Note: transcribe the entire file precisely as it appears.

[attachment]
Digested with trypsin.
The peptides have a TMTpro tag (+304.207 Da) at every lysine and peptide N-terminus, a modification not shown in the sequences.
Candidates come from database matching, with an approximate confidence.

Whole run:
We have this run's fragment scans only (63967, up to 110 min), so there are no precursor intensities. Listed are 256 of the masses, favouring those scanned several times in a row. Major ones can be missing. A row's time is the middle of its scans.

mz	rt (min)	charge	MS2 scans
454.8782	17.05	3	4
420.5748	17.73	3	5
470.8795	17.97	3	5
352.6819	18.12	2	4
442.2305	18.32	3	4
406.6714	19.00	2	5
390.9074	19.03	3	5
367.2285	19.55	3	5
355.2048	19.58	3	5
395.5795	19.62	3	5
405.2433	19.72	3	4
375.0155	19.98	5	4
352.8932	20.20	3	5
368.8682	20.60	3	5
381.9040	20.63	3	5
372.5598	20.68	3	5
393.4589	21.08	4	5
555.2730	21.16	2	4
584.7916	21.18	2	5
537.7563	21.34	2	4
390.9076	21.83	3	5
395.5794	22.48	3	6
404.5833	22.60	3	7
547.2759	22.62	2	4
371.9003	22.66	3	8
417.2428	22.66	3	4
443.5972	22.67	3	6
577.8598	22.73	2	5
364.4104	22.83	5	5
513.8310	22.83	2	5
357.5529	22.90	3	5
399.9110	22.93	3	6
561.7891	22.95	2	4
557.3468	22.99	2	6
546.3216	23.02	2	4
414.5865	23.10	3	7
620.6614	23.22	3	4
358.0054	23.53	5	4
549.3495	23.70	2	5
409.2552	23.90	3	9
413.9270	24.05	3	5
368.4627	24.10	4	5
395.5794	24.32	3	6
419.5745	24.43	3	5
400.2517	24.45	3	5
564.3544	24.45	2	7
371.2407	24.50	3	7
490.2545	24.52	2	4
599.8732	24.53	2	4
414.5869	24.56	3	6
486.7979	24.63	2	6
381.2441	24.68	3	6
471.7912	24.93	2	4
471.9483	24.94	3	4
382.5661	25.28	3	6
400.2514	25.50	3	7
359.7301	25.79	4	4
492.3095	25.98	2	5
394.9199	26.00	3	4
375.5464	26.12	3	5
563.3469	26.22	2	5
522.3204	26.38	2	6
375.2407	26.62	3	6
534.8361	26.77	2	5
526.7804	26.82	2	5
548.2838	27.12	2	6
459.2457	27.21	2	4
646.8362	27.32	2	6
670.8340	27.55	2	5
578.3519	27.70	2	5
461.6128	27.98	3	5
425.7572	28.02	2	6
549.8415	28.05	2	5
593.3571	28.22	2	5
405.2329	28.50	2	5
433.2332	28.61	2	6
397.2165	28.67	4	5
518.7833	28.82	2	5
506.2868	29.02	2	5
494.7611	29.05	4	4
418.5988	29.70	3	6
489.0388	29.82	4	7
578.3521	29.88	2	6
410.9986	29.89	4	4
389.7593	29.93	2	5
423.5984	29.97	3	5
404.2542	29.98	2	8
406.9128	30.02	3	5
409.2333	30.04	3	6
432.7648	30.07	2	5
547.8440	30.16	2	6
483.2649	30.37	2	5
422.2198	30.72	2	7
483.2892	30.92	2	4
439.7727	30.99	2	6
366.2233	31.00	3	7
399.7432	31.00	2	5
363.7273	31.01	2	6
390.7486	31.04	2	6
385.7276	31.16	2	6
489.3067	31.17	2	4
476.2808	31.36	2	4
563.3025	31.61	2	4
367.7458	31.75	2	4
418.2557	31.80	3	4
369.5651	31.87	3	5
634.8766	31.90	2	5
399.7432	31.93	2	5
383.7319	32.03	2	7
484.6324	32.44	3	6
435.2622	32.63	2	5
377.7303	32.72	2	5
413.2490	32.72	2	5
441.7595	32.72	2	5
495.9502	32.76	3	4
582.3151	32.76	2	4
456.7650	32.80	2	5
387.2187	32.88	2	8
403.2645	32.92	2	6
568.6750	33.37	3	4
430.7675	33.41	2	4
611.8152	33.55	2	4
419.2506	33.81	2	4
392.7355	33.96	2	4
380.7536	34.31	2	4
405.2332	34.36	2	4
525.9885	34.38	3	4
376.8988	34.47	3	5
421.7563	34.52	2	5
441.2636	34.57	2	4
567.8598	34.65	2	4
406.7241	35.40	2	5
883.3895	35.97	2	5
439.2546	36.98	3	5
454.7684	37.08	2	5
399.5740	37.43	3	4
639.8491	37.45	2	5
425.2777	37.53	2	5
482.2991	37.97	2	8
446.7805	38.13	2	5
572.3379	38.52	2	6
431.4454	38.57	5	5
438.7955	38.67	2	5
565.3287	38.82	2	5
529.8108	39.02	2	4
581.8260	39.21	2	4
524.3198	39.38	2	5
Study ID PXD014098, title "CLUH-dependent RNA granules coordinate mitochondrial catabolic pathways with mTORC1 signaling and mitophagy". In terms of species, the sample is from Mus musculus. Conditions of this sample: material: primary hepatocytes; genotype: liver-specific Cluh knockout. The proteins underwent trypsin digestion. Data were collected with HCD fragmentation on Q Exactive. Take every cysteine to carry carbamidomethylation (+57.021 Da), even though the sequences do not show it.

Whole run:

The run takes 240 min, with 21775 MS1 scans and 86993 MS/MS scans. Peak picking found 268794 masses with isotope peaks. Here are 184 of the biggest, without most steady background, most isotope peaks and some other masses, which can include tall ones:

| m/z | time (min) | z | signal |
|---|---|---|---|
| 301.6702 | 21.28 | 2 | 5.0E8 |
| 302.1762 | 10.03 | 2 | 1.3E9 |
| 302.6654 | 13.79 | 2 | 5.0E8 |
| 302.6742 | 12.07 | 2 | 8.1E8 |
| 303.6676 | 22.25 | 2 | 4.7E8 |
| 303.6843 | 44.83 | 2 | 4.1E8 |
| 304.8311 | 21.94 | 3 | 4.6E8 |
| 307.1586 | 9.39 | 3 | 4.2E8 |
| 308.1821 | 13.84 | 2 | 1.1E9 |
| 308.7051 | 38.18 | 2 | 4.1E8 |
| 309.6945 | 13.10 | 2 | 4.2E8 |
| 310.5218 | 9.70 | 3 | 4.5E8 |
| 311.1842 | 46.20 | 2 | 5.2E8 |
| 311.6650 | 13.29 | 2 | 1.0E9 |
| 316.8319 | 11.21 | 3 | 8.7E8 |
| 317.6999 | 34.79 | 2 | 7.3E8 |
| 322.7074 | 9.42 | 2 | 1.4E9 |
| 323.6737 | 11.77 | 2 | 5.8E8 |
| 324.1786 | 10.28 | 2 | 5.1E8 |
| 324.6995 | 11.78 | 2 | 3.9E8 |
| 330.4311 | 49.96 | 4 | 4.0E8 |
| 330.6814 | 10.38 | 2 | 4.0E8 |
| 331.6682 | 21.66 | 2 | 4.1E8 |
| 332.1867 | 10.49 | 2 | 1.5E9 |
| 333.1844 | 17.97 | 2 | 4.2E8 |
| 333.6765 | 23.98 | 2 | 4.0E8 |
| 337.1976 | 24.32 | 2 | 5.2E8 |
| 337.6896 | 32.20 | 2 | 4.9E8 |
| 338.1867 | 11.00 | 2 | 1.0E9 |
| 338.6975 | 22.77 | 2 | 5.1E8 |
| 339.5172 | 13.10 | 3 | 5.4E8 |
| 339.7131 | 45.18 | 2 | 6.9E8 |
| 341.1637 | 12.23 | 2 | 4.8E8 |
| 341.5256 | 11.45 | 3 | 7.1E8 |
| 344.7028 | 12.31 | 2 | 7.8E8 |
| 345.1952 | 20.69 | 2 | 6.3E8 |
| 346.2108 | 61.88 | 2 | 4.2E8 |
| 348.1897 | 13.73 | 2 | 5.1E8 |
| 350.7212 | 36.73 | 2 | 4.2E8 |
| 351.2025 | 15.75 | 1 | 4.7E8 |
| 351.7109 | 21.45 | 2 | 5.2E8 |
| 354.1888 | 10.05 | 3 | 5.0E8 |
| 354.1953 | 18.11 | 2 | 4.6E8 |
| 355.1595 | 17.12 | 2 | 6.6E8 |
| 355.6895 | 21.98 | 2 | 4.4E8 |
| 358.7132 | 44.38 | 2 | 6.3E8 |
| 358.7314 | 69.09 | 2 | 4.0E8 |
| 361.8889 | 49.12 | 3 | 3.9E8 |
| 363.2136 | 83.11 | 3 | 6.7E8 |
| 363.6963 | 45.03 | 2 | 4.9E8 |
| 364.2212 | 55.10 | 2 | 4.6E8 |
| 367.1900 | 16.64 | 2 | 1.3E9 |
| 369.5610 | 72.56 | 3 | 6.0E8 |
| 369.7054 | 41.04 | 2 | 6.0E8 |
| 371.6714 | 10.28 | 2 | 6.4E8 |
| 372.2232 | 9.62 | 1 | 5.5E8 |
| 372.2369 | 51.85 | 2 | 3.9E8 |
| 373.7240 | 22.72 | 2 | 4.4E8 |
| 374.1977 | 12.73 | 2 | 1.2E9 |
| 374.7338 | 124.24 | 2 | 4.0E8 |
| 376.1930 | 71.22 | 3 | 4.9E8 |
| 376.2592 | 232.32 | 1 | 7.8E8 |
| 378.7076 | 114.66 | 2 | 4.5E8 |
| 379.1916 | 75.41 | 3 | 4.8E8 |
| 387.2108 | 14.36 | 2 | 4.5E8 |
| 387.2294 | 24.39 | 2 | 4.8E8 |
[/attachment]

Digested with trypsin.
The peptides have a TMTpro tag (+304.207 Da) at every lysine and peptide N-terminus, a modification not shown in the sequences.
Candidates come from database matching, with an approximate confidence.

Whole run:
We have this run's fragment scans only (63967, up to 110 min), so there are no precursor intensities. Listed are 256 of the masses, favouring those scanned several times in a row. Major ones can be missing. A row's time is the middle of its scans.

mz	rt (min)	charge	MS2 scans
454.8782	17.05	3	4
420.5748	17.73	3	5
470.8795	17.97	3	5
352.6819	18.12	2	4
442.2305	18.32	3	4
406.6714	19.00	2	5
390.9074	19.03	3	5
367.2285	19.55	3	5
355.2048	19.58	3	5
395.5795	19.62	3	5
405.2433	19.72	3	4
375.0155	19.98	5	4
352.8932	20.20	3	5
368.8682	20.60	3	5
381.9040	20.63	3	5
372.5598	20.68	3	5
393.4589	21.08	4	5
555.2730	21.16	2	4
584.7916	21.18	2	5
537.7563	21.34	2	4
390.9076	21.83	3	5
395.5794	22.48	3	6
404.5833	22.60	3	7
547.2759	22.62	2	4
371.9003	22.66	3	8
417.2428	22.66	3	4
443.5972	22.67	3	6
577.8598	22.73	2	5
364.4104	22.83	5	5
513.8310	22.83	2	5
357.5529	22.90	3	5
399.9110	22.93	3	6
561.7891	22.95	2	4
557.3468	22.99	2	6
546.3216	23.02	2	4
414.5865	23.10	3	7
620.6614	23.22	3	4
358.0054	23.53	5	4
549.3495	23.70	2	5
409.2552	23.90	3	9
413.9270	24.05	3	5
368.4627	24.10	4	5
395.5794	24.32	3	6
419.5745	24.43	3	5
400.2517	24.45	3	5
564.3544	24.45	2	7
371.2407	24.50	3	7
490.2545	24.52	2	4
599.8732	24.53	2	4
414.5869	24.56	3	6
486.7979	24.63	2	6
381.2441	24.68	3	6
471.7912	24.93	2	4
471.9483	24.94	3	4
382.5661	25.28	3	6
400.2514	25.50	3	7
359.7301	25.79	4	4
492.3095	25.98	2	5
394.9199	26.00	3	4
375.5464	26.12	3	5
563.3469	26.22	2	5
522.3204	26.38	2	6
375.2407	26.62	3	6
534.8361	26.77	2	5
526.7804	26.82	2	5
548.2838	27.12	2	6
459.2457	27.21	2	4
646.8362	27.32	2	6
670.8340	27.55	2	5
578.3519	27.70	2	5
461.6128	27.98	3	5
425.7572	28.02	2	6
549.8415	28.05	2	5
593.3571	28.22	2	5
405.2329	28.50	2	5
433.2332	28.61	2	6
397.2165	28.67	4	5
518.7833	28.82	2	5
506.2868	29.02	2	5
494.7611	29.05	4	4
418.5988	29.70	3	6
489.0388	29.82	4	7
578.3521	29.88	2	6
410.9986	29.89	4	4
389.7593	29.93	2	5
423.5984	29.97	3	5
404.2542	29.98	2	8
406.9128	30.02	3	5
409.2333	30.04	3	6
432.7648	30.07	2	5
547.8440	30.16	2	6
483.2649	30.37	2	5
422.2198	30.72	2	7
483.2892	30.92	2	4
439.7727	30.99	2	6
366.2233	31.00	3	7
399.7432	31.00	2	5
363.7273	31.01	2	6
390.7486	31.04	2	6
385.7276	31.16	2	6
489.3067	31.17	2	4
476.2808	31.36	2	4
563.3025	31.61	2	4
367.7458	31.75	2	4
418.2557	31.80	3	4
369.5651	31.87	3	5
634.8766	31.90	2	5
399.7432	31.93	2	5
383.7319	32.03	2	7
484.6324	32.44	3	6
435.2622	32.63	2	5
377.7303	32.72	2	5
413.2490	32.72	2	5
441.7595	32.72	2	5
495.9502	32.76	3	4
582.3151	32.76	2	4
456.7650	32.80	2	5
387.2187	32.88	2	8
403.2645	32.92	2	6
568.6750	33.37	3	4
430.7675	33.41	2	4
611.8152	33.55	2	4
419.2506	33.81	2	4
392.7355	33.96	2	4
380.7536	34.31	2	4
405.2332	34.36	2	4
525.9885	34.38	3	4
376.8988	34.47	3	5
421.7563	34.52	2	5
441.2636	34.57	2	4
567.8598	34.65	2	4
406.7241	35.40	2	5
883.3895	35.97	2	5
439.2546	36.98	3	5
454.7684	37.08	2	5
399.5740	37.43	3	4
639.8491	37.45	2	5
425.2777	37.53	2	5
482.2991	37.97	2	8
446.7805	38.13	2	5
572.3379	38.52	2	6
431.4454	38.57	5	5
438.7955	38.67	2	5
565.3287	38.82	2	5
529.8108	39.02	2	4
581.8260	39.21	2	4
524.3198	39.38	2	5
Study ID PXD014098, title "CLUH-dependent RNA granules coordinate mitochondrial catabolic pathways with mTORC1 signaling and mitophagy". In terms of species, the sample is from Mus musculus. Conditions of this sample: material: primary hepatocytes; genotype: liver-specific Cluh knockout. The proteins underwent trypsin digestion. Data were collected with HCD fragmentation on Q Exactive. Take every cysteine to carry carbamidomethylation (+57.021 Da), even though the sequences do not show it.

Whole run:

The run takes 240 min, with 21775 MS1 scans and 86993 MS/MS scans. Peak picking found 268794 masses with isotope peaks. Here are 184 of the biggest, without most steady background, most isotope peaks and some other masses, which can include tall ones:

| m/z | time (min) | z | signal |
|---|---|---|---|
| 301.6702 | 21.28 | 2 | 5.0E8 |
| 302.1762 | 10.03 | 2 | 1.3E9 |
| 302.6654 | 13.79 | 2 | 5.0E8 |
| 302.6742 | 12.07 | 2 | 8.1E8 |
| 303.6676 | 22.25 | 2 | 4.7E8 |
| 303.6843 | 44.83 | 2 | 4.1E8 |
| 304.8311 | 21.94 | 3 | 4.6E8 |
| 307.1586 | 9.39 | 3 | 4.2E8 |
| 308.1821 | 13.84 | 2 | 1.1E9 |
| 308.7051 | 38.18 | 2 | 4.1E8 |
| 309.6945 | 13.10 | 2 | 4.2E8 |
| 310.5218 | 9.70 | 3 | 4.5E8 |
| 311.1842 | 46.20 | 2 | 5.2E8 |
| 311.6650 | 13.29 | 2 | 1.0E9 |
| 316.8319 | 11.21 | 3 | 8.7E8 |
| 317.6999 | 34.79 | 2 | 7.3E8 |
| 322.7074 | 9.42 | 2 | 1.4E9 |
| 323.6737 | 11.77 | 2 | 5.8E8 |
| 324.1786 | 10.28 | 2 | 5.1E8 |
| 324.6995 | 11.78 | 2 | 3.9E8 |
| 330.4311 | 49.96 | 4 | 4.0E8 |
| 330.6814 | 10.38 | 2 | 4.0E8 |
| 331.6682 | 21.66 | 2 | 4.1E8 |
| 332.1867 | 10.49 | 2 | 1.5E9 |
| 333.1844 | 17.97 | 2 | 4.2E8 |
| 333.6765 | 23.98 | 2 | 4.0E8 |
| 337.1976 | 24.32 | 2 | 5.2E8 |
| 337.6896 | 32.20 | 2 | 4.9E8 |
| 338.1867 | 11.00 | 2 | 1.0E9 |
| 338.6975 | 22.77 | 2 | 5.1E8 |
| 339.5172 | 13.10 | 3 | 5.4E8 |
| 339.7131 | 45.18 | 2 | 6.9E8 |
| 341.1637 | 12.23 | 2 | 4.8E8 |
| 341.5256 | 11.45 | 3 | 7.1E8 |
| 344.7028 | 12.31 | 2 | 7.8E8 |
| 345.1952 | 20.69 | 2 | 6.3E8 |
| 346.2108 | 61.88 | 2 | 4.2E8 |
| 348.1897 | 13.73 | 2 | 5.1E8 |
| 350.7212 | 36.73 | 2 | 4.2E8 |
| 351.2025 | 15.75 | 1 | 4.7E8 |
| 351.7109 | 21.45 | 2 | 5.2E8 |
| 354.1888 | 10.05 | 3 | 5.0E8 |
| 354.1953 | 18.11 | 2 | 4.6E8 |
| 355.1595 | 17.12 | 2 | 6.6E8 |
| 355.6895 | 21.98 | 2 | 4.4E8 |
| 358.7132 | 44.38 | 2 | 6.3E8 |
| 358.7314 | 69.09 | 2 | 4.0E8 |
| 361.8889 | 49.12 | 3 | 3.9E8 |
| 363.2136 | 83.11 | 3 | 6.7E8 |
| 363.6963 | 45.03 | 2 | 4.9E8 |
| 364.2212 | 55.10 | 2 | 4.6E8 |
| 367.1900 | 16.64 | 2 | 1.3E9 |
| 369.5610 | 72.56 | 3 | 6.0E8 |
| 369.7054 | 41.04 | 2 | 6.0E8 |
| 371.6714 | 10.28 | 2 | 6.4E8 |
| 372.2232 | 9.62 | 1 | 5.5E8 |
| 372.2369 | 51.85 | 2 | 3.9E8 |
| 373.7240 | 22.72 | 2 | 4.4E8 |
| 374.1977 | 12.73 | 2 | 1.2E9 |
| 374.7338 | 124.24 | 2 | 4.0E8 |
| 376.1930 | 71.22 | 3 | 4.9E8 |
| 376.2592 | 232.32 | 1 | 7.8E8 |
| 378.7076 | 114.66 | 2 | 4.5E8 |
| 379.1916 | 75.41 | 3 | 4.8E8 |
| 387.2108 | 14.36 | 2 | 4.5E8 |
| 387.2294 | 24.39 | 2 | 4.8E8 |